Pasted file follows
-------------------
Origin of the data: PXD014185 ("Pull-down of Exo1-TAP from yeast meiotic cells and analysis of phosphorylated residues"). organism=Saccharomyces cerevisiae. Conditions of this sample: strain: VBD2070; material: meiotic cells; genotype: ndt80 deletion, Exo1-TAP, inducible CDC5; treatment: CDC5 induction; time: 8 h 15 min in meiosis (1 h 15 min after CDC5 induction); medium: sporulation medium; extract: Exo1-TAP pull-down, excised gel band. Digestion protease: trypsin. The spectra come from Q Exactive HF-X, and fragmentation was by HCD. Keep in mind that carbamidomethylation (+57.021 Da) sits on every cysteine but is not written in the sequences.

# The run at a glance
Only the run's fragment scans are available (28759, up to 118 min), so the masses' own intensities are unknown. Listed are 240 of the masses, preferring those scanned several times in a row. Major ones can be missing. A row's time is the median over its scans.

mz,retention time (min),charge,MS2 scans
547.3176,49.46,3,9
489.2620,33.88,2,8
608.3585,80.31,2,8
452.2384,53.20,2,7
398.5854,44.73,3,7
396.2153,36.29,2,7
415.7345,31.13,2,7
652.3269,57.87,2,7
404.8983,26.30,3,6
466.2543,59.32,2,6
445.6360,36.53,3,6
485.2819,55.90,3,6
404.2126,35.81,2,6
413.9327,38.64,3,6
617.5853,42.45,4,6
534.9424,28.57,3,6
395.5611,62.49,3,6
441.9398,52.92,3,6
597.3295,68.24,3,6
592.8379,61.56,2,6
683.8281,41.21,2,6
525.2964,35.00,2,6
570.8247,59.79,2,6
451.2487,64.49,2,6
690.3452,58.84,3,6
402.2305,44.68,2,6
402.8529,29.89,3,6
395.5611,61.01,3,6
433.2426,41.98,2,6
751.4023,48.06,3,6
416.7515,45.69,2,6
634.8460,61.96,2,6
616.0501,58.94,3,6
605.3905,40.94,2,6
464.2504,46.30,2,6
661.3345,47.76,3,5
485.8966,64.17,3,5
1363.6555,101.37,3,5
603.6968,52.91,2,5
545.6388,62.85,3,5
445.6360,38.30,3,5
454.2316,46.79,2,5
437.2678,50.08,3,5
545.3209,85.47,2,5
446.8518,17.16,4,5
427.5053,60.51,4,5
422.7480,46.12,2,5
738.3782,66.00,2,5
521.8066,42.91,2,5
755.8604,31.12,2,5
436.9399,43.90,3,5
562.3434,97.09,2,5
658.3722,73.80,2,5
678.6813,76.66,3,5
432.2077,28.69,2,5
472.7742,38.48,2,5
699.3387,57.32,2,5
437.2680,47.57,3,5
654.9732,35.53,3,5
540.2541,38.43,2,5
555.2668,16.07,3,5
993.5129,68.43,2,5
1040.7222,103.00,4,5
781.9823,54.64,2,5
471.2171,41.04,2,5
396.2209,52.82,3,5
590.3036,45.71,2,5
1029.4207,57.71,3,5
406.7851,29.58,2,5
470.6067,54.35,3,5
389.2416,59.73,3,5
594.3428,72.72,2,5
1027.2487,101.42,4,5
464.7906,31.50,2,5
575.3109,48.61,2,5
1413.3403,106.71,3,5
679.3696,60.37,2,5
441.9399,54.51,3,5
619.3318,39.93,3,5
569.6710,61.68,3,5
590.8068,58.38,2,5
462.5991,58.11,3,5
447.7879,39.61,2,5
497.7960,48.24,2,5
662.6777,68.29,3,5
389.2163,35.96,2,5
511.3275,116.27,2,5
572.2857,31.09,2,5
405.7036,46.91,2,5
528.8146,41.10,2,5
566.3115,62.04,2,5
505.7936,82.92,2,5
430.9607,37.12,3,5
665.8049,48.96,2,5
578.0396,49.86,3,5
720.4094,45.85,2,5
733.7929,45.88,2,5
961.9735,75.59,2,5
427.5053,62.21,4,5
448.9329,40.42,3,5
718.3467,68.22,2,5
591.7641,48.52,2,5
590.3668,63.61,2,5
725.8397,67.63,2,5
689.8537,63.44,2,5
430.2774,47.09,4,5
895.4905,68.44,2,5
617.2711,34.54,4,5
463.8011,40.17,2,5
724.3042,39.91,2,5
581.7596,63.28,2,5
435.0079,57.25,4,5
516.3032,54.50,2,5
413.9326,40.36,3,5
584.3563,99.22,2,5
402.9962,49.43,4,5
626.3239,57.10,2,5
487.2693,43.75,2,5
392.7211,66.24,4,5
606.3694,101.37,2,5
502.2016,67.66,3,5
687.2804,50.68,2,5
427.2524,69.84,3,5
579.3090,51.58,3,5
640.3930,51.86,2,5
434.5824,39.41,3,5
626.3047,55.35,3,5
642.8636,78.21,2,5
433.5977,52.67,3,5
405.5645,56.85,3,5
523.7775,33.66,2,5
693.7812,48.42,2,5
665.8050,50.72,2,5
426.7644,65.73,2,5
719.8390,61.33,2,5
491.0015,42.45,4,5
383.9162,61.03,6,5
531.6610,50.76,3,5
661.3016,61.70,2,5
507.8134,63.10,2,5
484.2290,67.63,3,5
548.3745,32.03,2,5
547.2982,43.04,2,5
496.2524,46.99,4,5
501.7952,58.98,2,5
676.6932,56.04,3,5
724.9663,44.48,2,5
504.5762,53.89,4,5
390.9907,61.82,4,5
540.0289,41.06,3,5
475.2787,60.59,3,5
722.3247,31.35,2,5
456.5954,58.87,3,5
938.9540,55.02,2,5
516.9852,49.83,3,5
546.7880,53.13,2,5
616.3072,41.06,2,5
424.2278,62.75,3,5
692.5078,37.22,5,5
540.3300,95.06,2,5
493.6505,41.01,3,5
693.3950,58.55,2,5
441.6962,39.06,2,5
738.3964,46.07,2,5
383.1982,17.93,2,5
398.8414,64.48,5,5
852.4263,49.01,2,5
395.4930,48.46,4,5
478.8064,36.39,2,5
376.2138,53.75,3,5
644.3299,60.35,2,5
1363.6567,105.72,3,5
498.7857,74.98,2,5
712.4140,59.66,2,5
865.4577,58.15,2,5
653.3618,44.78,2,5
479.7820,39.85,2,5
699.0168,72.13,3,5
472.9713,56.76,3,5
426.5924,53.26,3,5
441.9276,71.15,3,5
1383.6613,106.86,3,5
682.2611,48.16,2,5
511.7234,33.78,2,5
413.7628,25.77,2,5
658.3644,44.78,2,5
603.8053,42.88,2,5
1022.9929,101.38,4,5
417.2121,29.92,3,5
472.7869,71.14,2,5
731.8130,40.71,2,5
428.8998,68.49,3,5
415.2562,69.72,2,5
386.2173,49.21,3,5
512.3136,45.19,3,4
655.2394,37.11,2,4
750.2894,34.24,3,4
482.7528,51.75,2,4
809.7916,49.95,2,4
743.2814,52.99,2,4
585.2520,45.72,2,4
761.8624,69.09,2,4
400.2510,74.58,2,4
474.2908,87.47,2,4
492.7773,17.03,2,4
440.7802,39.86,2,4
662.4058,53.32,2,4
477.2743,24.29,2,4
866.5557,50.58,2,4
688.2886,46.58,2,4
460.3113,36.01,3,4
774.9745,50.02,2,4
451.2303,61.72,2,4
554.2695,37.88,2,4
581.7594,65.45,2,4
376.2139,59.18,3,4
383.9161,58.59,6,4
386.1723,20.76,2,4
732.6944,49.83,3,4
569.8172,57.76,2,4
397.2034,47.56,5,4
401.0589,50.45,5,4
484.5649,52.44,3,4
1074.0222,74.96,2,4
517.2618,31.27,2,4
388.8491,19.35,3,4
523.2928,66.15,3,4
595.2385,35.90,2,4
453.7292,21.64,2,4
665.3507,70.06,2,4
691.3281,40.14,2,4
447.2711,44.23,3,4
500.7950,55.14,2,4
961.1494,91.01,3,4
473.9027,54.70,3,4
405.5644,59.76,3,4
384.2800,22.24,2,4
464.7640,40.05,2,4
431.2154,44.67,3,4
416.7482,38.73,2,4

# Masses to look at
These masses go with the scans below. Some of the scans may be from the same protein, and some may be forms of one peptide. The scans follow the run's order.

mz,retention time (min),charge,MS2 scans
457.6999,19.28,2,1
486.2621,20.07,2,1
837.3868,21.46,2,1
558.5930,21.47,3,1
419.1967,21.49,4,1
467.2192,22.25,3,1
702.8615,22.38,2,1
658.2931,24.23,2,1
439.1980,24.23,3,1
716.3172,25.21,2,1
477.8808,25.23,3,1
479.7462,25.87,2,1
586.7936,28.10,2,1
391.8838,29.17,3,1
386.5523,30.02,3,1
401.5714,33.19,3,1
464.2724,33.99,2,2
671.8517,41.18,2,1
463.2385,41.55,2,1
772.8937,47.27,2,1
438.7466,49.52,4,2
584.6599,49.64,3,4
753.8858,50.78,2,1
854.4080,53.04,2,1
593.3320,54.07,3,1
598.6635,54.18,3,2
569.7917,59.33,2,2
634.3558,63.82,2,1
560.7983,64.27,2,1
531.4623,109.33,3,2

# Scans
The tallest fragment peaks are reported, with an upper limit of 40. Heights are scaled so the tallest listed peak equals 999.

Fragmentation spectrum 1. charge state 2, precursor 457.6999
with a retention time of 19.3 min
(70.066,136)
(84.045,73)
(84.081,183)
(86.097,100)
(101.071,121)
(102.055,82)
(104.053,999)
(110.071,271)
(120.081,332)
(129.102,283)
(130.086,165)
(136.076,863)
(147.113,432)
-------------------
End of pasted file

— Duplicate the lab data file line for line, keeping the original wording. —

Origin of the data: PXD014185 ("Pull-down of Exo1-TAP from yeast meiotic cells and analysis of phosphorylated residues"). organism=Saccharomyces cerevisiae. Conditions of this sample: strain: VBD2070; material: meiotic cells; genotype: ndt80 deletion, Exo1-TAP, inducible CDC5; treatment: CDC5 induction; time: 8 h 15 min in meiosis (1 h 15 min after CDC5 induction); medium: sporulation medium; extract: Exo1-TAP pull-down, excised gel band. Digestion protease: trypsin. The spectra come from Q Exactive HF-X, and fragmentation was by HCD. Keep in mind that carbamidomethylation (+57.021 Da) sits on every cysteine but is not written in the sequences.

# The run at a glance
Only the run's fragment scans are available (28759, up to 118 min), so the masses' own intensities are unknown. Listed are 240 of the masses, preferring those scanned several times in a row. Major ones can be missing. A row's time is the median over its scans.

mz,retention time (min),charge,MS2 scans
547.3176,49.46,3,9
489.2620,33.88,2,8
608.3585,80.31,2,8
452.2384,53.20,2,7
398.5854,44.73,3,7
396.2153,36.29,2,7
415.7345,31.13,2,7
652.3269,57.87,2,7
404.8983,26.30,3,6
466.2543,59.32,2,6
445.6360,36.53,3,6
485.2819,55.90,3,6
404.2126,35.81,2,6
413.9327,38.64,3,6
617.5853,42.45,4,6
534.9424,28.57,3,6
395.5611,62.49,3,6
441.9398,52.92,3,6
597.3295,68.24,3,6
592.8379,61.56,2,6
683.8281,41.21,2,6
525.2964,35.00,2,6
570.8247,59.79,2,6
451.2487,64.49,2,6
690.3452,58.84,3,6
402.2305,44.68,2,6
402.8529,29.89,3,6
395.5611,61.01,3,6
433.2426,41.98,2,6
751.4023,48.06,3,6
416.7515,45.69,2,6
634.8460,61.96,2,6
616.0501,58.94,3,6
605.3905,40.94,2,6
464.2504,46.30,2,6
661.3345,47.76,3,5
485.8966,64.17,3,5
1363.6555,101.37,3,5
603.6968,52.91,2,5
545.6388,62.85,3,5
445.6360,38.30,3,5
454.2316,46.79,2,5
437.2678,50.08,3,5
545.3209,85.47,2,5
446.8518,17.16,4,5
427.5053,60.51,4,5
422.7480,46.12,2,5
738.3782,66.00,2,5
521.8066,42.91,2,5
755.8604,31.12,2,5
436.9399,43.90,3,5
562.3434,97.09,2,5
658.3722,73.80,2,5
678.6813,76.66,3,5
432.2077,28.69,2,5
472.7742,38.48,2,5
699.3387,57.32,2,5
437.2680,47.57,3,5
654.9732,35.53,3,5
540.2541,38.43,2,5
555.2668,16.07,3,5
993.5129,68.43,2,5
1040.7222,103.00,4,5
781.9823,54.64,2,5
471.2171,41.04,2,5
396.2209,52.82,3,5
590.3036,45.71,2,5
1029.4207,57.71,3,5
406.7851,29.58,2,5
470.6067,54.35,3,5
389.2416,59.73,3,5
594.3428,72.72,2,5
1027.2487,101.42,4,5
464.7906,31.50,2,5
575.3109,48.61,2,5
1413.3403,106.71,3,5
679.3696,60.37,2,5
441.9399,54.51,3,5
619.3318,39.93,3,5
569.6710,61.68,3,5
590.8068,58.38,2,5
462.5991,58.11,3,5
447.7879,39.61,2,5
497.7960,48.24,2,5
662.6777,68.29,3,5
389.2163,35.96,2,5
511.3275,116.27,2,5
572.2857,31.09,2,5
405.7036,46.91,2,5
528.8146,41.10,2,5
566.3115,62.04,2,5
505.7936,82.92,2,5
430.9607,37.12,3,5
665.8049,48.96,2,5
578.0396,49.86,3,5
720.4094,45.85,2,5
733.7929,45.88,2,5
961.9735,75.59,2,5
427.5053,62.21,4,5
448.9329,40.42,3,5
718.3467,68.22,2,5
591.7641,48.52,2,5
590.3668,63.61,2,5
725.8397,67.63,2,5
689.8537,63.44,2,5
430.2774,47.09,4,5
895.4905,68.44,2,5
617.2711,34.54,4,5
463.8011,40.17,2,5
724.3042,39.91,2,5
581.7596,63.28,2,5
435.0079,57.25,4,5
516.3032,54.50,2,5
413.9326,40.36,3,5
584.3563,99.22,2,5
402.9962,49.43,4,5
626.3239,57.10,2,5
487.2693,43.75,2,5
392.7211,66.24,4,5
606.3694,101.37,2,5
502.2016,67.66,3,5
687.2804,50.68,2,5
427.2524,69.84,3,5
579.3090,51.58,3,5
640.3930,51.86,2,5
434.5824,39.41,3,5
626.3047,55.35,3,5
642.8636,78.21,2,5
433.5977,52.67,3,5
405.5645,56.85,3,5
523.7775,33.66,2,5
693.7812,48.42,2,5
665.8050,50.72,2,5
426.7644,65.73,2,5
719.8390,61.33,2,5
491.0015,42.45,4,5
383.9162,61.03,6,5
531.6610,50.76,3,5
661.3016,61.70,2,5
507.8134,63.10,2,5
484.2290,67.63,3,5
548.3745,32.03,2,5
547.2982,43.04,2,5
496.2524,46.99,4,5
501.7952,58.98,2,5
676.6932,56.04,3,5
724.9663,44.48,2,5
504.5762,53.89,4,5
390.9907,61.82,4,5
540.0289,41.06,3,5
475.2787,60.59,3,5
722.3247,31.35,2,5
456.5954,58.87,3,5
938.9540,55.02,2,5
516.9852,49.83,3,5
546.7880,53.13,2,5
616.3072,41.06,2,5
424.2278,62.75,3,5
692.5078,37.22,5,5
540.3300,95.06,2,5
493.6505,41.01,3,5
693.3950,58.55,2,5
441.6962,39.06,2,5
738.3964,46.07,2,5
383.1982,17.93,2,5
398.8414,64.48,5,5
852.4263,49.01,2,5
395.4930,48.46,4,5
478.8064,36.39,2,5
376.2138,53.75,3,5
644.3299,60.35,2,5
1363.6567,105.72,3,5
498.7857,74.98,2,5
712.4140,59.66,2,5
865.4577,58.15,2,5
653.3618,44.78,2,5
479.7820,39.85,2,5
699.0168,72.13,3,5
472.9713,56.76,3,5
426.5924,53.26,3,5
441.9276,71.15,3,5
1383.6613,106.86,3,5
682.2611,48.16,2,5
511.7234,33.78,2,5
413.7628,25.77,2,5
658.3644,44.78,2,5
603.8053,42.88,2,5
1022.9929,101.38,4,5
417.2121,29.92,3,5
472.7869,71.14,2,5
731.8130,40.71,2,5
428.8998,68.49,3,5
415.2562,69.72,2,5
386.2173,49.21,3,5
512.3136,45.19,3,4
655.2394,37.11,2,4
750.2894,34.24,3,4
482.7528,51.75,2,4
809.7916,49.95,2,4
743.2814,52.99,2,4
585.2520,45.72,2,4
761.8624,69.09,2,4
400.2510,74.58,2,4
474.2908,87.47,2,4
492.7773,17.03,2,4
440.7802,39.86,2,4
662.4058,53.32,2,4
477.2743,24.29,2,4
866.5557,50.58,2,4
688.2886,46.58,2,4
460.3113,36.01,3,4
774.9745,50.02,2,4
451.2303,61.72,2,4
554.2695,37.88,2,4
581.7594,65.45,2,4
376.2139,59.18,3,4
383.9161,58.59,6,4
386.1723,20.76,2,4
732.6944,49.83,3,4
569.8172,57.76,2,4
397.2034,47.56,5,4
401.0589,50.45,5,4
484.5649,52.44,3,4
1074.0222,74.96,2,4
517.2618,31.27,2,4
388.8491,19.35,3,4
523.2928,66.15,3,4
595.2385,35.90,2,4
453.7292,21.64,2,4
665.3507,70.06,2,4
691.3281,40.14,2,4
447.2711,44.23,3,4
500.7950,55.14,2,4
961.1494,91.01,3,4
473.9027,54.70,3,4
405.5644,59.76,3,4
384.2800,22.24,2,4
464.7640,40.05,2,4
431.2154,44.67,3,4
416.7482,38.73,2,4

# Masses to look at
These masses go with the scans below. Some of the scans may be from the same protein, and some may be forms of one peptide. The scans follow the run's order.

mz,retention time (min),charge,MS2 scans
457.6999,19.28,2,1
486.2621,20.07,2,1
837.3868,21.46,2,1
558.5930,21.47,3,1
419.1967,21.49,4,1
467.2192,22.25,3,1
702.8615,22.38,2,1
658.2931,24.23,2,1
439.1980,24.23,3,1
716.3172,25.21,2,1
477.8808,25.23,3,1
479.7462,25.87,2,1
586.7936,28.10,2,1
391.8838,29.17,3,1
386.5523,30.02,3,1
401.5714,33.19,3,1
464.2724,33.99,2,2
671.8517,41.18,2,1
463.2385,41.55,2,1
772.8937,47.27,2,1
438.7466,49.52,4,2
584.6599,49.64,3,4
753.8858,50.78,2,1
854.4080,53.04,2,1
593.3320,54.07,3,1
598.6635,54.18,3,2
569.7917,59.33,2,2
634.3558,63.82,2,1
560.7983,64.27,2,1
531.4623,109.33,3,2

# Scans
The tallest fragment peaks are reported, with an upper limit of 40. Heights are scaled so the tallest listed peak equals 999.

Fragmentation spectrum 1. charge state 2, precursor 457.6999
with a retention time of 19.3 min
(70.066,136)
(84.045,73)
(84.081,183)
(86.097,100)
(101.071,121)
(102.055,82)
(104.053,999)
(110.071,271)
(120.081,332)
(129.102,283)
(130.086,165)
(136.076,863)
(147.113,432)